Jack Wilshere is disappointed by the "reckless and aggressive" criticism some have directed at him, with the England international particularly irked by Jamie Redknapp's comments given his own struggles with injury.
It has been a stop-start few years for the Arsenal midfielder due to a string of complaints, restricting him to just 21 caps since making his Three Lions debut four years ago.
Wilshere's progression has stunted as a result, leading to criticism from former players such as Paul Scholes, Jamie Carragher and Redknapp.
The latter last month said he could not see the 22-year-old getting any better right now, saying "Jack Wilshere's problem is Jack Wilshere" and that he had "no excuses anymore".
Those comments rankled with the England international, who was disappointed by the lack of understanding shown by a man whose own career was curtailed by injury at the age of 31.
"I listen to the people who I work closely with," Wilshere said ahead of Monday's European Championship qualifier in Switzerland.
"With all due respect, if anything, I think Redknapp should have a little bit of [empathy]. He was injured more than I was.
"It's easy for someone to go on television and say 'he should be doing this, he should be doing that' but if you look back, he was injured just as much as I was. Maybe more than I was.
"And he was never injured at my age as well and it does take a lot of mental strength [to come back].
"So to hear people go on TV and say 'he's got to be doing this or that' - I don't need that.
"I listen to people like the boss here, Gary Neville, people who talk a lot of sense and can help me with my game."
Wilshere clearly felt Scholes could aid him as he got his number off England coach Neville to get some more in-depth feedback.
The 22-year-old accepts criticism comes with being a high-profile footballer, but the manner in which it is delivered sometimes grates.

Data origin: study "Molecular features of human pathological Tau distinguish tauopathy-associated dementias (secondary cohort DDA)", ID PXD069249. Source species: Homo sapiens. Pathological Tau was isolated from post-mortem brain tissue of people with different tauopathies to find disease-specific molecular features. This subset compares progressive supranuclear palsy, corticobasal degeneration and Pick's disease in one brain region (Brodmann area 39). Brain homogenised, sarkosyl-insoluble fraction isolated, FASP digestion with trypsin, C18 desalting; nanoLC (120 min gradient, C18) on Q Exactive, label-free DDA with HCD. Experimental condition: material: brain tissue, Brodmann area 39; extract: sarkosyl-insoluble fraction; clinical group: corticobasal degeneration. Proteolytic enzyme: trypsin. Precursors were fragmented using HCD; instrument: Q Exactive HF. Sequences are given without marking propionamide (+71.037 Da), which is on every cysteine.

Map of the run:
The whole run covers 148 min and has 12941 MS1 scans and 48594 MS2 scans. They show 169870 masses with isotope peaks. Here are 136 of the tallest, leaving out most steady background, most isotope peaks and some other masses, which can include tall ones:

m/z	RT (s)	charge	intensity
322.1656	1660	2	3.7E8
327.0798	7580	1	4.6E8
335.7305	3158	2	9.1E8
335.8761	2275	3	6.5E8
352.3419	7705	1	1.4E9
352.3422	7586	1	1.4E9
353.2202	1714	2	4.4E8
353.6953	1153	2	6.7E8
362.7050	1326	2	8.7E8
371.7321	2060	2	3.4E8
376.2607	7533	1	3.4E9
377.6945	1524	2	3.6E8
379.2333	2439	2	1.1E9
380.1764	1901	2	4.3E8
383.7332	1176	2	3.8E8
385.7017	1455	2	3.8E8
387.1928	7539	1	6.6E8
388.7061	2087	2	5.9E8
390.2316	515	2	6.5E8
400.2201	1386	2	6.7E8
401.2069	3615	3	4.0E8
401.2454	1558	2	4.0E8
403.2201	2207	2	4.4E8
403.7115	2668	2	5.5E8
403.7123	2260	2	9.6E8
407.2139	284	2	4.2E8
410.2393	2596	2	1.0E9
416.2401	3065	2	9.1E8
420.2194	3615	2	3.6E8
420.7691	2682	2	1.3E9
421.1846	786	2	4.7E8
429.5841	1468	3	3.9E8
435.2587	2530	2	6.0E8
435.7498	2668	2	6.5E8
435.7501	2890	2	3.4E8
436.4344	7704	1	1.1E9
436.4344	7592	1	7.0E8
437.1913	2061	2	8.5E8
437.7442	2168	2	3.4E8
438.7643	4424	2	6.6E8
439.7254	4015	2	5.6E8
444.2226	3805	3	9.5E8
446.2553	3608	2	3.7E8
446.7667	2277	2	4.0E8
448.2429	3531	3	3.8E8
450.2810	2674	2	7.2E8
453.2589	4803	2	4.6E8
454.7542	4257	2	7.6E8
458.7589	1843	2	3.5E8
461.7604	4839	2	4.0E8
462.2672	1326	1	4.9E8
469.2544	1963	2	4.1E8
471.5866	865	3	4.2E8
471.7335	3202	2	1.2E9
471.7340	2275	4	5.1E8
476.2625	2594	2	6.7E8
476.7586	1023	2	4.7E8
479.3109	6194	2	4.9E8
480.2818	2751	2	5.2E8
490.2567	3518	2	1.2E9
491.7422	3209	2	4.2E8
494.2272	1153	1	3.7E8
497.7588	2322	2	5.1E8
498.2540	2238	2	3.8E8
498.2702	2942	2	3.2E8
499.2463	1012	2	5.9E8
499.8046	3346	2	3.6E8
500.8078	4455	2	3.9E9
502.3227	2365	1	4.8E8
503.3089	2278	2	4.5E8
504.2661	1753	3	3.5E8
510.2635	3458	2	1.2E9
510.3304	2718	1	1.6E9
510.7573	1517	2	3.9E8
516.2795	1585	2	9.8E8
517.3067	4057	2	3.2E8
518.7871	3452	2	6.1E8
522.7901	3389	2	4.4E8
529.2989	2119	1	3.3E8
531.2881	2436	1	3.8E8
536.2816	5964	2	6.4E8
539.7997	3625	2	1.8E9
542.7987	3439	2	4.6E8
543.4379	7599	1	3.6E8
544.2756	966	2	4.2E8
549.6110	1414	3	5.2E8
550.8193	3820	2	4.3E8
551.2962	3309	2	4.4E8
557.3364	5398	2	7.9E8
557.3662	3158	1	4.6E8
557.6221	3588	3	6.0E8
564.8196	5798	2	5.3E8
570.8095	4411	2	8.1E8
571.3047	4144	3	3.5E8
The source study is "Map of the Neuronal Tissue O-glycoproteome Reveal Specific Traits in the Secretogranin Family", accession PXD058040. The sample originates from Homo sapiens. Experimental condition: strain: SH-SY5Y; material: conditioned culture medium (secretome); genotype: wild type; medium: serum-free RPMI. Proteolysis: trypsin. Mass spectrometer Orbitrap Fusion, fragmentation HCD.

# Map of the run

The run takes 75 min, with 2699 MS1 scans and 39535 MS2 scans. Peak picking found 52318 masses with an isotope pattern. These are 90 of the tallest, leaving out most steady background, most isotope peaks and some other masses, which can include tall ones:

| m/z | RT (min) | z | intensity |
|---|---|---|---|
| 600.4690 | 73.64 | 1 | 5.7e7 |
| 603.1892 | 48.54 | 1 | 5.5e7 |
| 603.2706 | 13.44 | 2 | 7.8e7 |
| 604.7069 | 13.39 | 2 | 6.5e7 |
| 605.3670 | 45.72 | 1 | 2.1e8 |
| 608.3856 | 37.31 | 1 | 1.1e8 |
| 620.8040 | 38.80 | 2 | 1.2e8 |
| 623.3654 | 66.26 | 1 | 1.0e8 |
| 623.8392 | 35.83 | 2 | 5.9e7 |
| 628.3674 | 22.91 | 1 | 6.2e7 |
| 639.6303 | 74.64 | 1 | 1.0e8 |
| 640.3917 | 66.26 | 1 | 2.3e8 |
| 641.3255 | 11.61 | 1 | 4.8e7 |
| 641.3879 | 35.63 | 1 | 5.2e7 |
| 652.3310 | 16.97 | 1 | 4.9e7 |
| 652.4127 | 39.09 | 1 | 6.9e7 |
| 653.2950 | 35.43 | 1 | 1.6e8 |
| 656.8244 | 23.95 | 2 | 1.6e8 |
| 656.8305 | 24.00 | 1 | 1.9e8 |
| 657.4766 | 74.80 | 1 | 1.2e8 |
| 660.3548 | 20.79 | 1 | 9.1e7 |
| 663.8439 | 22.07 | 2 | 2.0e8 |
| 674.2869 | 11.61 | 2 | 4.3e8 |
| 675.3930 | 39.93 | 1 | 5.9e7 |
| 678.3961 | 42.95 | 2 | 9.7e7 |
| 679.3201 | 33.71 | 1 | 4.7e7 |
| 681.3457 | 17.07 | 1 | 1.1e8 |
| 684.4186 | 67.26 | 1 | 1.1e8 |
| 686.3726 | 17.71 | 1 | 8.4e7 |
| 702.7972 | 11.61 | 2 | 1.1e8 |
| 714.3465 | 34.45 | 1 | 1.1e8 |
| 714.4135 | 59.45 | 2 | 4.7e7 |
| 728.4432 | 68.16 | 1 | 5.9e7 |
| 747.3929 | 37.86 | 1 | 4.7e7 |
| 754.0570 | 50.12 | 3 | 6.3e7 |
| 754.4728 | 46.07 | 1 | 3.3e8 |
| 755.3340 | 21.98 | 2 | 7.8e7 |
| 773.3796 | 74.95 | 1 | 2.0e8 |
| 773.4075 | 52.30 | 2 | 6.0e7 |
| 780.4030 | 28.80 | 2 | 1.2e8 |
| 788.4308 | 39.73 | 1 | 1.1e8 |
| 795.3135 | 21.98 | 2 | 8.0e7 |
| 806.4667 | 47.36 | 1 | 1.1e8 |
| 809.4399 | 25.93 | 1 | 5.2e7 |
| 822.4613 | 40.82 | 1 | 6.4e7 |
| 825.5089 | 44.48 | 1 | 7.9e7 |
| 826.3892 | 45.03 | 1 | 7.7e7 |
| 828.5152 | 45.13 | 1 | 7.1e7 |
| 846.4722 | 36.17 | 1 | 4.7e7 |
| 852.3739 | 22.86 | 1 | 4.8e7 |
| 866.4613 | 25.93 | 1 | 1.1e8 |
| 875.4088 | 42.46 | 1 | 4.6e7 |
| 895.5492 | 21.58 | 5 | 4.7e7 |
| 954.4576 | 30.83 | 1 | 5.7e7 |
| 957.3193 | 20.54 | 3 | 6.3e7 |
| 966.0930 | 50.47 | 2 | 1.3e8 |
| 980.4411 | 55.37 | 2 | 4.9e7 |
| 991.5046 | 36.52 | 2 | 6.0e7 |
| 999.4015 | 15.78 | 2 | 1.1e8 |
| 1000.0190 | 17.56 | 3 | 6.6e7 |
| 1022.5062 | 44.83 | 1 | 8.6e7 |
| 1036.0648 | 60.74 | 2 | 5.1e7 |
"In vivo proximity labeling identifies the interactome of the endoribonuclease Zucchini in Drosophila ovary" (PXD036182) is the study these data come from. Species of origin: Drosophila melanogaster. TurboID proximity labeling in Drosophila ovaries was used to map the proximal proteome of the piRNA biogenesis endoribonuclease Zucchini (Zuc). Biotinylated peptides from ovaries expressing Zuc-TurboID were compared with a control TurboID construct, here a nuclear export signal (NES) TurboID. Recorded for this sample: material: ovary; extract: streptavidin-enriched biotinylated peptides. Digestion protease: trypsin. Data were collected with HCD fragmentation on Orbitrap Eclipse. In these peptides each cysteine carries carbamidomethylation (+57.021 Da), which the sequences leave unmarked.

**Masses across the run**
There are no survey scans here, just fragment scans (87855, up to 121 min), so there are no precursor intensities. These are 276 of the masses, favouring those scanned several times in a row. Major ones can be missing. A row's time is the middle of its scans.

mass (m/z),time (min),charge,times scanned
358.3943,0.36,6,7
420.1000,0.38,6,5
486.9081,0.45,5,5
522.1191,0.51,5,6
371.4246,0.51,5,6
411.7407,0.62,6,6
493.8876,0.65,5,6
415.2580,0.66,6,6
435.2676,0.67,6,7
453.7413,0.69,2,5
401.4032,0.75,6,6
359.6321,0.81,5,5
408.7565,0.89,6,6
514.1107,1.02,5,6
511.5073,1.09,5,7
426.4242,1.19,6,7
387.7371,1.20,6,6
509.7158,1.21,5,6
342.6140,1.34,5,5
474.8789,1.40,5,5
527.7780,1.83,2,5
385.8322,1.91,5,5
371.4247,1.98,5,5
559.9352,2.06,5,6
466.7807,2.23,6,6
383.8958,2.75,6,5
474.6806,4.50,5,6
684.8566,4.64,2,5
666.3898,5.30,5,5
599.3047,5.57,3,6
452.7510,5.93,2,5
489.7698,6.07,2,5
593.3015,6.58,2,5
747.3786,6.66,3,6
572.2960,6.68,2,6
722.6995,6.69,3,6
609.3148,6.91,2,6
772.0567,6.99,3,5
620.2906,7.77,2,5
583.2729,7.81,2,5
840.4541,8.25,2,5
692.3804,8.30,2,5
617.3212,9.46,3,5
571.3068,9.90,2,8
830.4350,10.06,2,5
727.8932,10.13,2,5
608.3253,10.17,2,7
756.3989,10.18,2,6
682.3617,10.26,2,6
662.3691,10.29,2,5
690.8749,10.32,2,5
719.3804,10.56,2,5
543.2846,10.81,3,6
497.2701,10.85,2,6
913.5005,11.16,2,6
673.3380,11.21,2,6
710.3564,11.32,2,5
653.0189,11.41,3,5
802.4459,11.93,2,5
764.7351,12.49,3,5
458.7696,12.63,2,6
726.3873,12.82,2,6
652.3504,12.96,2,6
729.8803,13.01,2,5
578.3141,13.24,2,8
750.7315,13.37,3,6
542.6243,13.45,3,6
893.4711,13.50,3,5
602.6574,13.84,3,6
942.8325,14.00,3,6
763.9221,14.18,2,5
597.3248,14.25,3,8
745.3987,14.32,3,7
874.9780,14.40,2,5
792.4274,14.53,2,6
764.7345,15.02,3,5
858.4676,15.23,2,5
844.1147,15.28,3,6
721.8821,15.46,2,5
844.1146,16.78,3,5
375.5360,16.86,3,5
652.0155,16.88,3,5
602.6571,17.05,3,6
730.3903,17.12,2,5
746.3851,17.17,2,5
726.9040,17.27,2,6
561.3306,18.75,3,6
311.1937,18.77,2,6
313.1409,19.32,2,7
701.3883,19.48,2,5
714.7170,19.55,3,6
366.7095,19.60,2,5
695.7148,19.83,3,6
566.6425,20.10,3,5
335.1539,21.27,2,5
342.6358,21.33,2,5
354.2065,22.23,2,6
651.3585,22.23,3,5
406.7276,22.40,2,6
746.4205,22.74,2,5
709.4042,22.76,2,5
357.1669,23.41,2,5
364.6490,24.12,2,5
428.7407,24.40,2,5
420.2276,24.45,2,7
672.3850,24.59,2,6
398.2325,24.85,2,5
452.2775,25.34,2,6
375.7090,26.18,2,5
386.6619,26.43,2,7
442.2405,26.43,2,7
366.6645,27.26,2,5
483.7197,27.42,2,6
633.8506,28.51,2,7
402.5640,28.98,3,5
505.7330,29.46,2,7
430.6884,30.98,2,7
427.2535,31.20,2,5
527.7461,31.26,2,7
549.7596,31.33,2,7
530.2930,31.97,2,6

"It doesn't hurt me as much," Wilshere said.
"It probably disappoints me a little bit more.
"It's easy to go on TV and say 'he's got to do this or that,' 'if he's not fit he's not in the starting line-up' and 'he's got to get fitter'. That's the easy way out.
"I heard what Robbie Savage said and that was, if you like, the first ex-player to give me constructive criticism. I respected that. I'll take criticism.
"I know that's part and parcel of football, but when it's just reckless and aggressive, I don't listen."
Wilshere has not just come under fire for his displays on the field, having this summer been pulled up after being pictured smoking for a second time.
That, he insists, will not be an issue moving forwards, pointing to his two children as reason enough to stop such incidents.
"I don't want them growing up thinking: 'Look at Daddy, he goes out all the time, he smokes.' I'm not one of them," he said.
"It's under control. I have a good family around me and it won't be a problem."
Wilshere is well aware how important it is to be a good role model and to have a strong campaign with club and country.
For the first time in several years he has had an interrupted pre-season and called this the "time to deliver", taking onboard advice from a psychologist at Arsenal to help with that.
"He's taught me that, if your head's not right, it can affect other parts of your body," Wilshere said.
"So get that right and enjoy your football, and that's what I'm trying to do.
"Every time I'm on the pitch I just enjoy it. I'm not as aggressive, not as angry.
"If something goes wrong, a couple of years ago I would have gone to the physio: 'Look, my ankle's not right'
"Now I'm on top of it, enjoying my football and I've grown up. I realise things aren't going to go my way every week. Of course they're not. "You can't expect them to, but the main thing is to give your all and enjoy."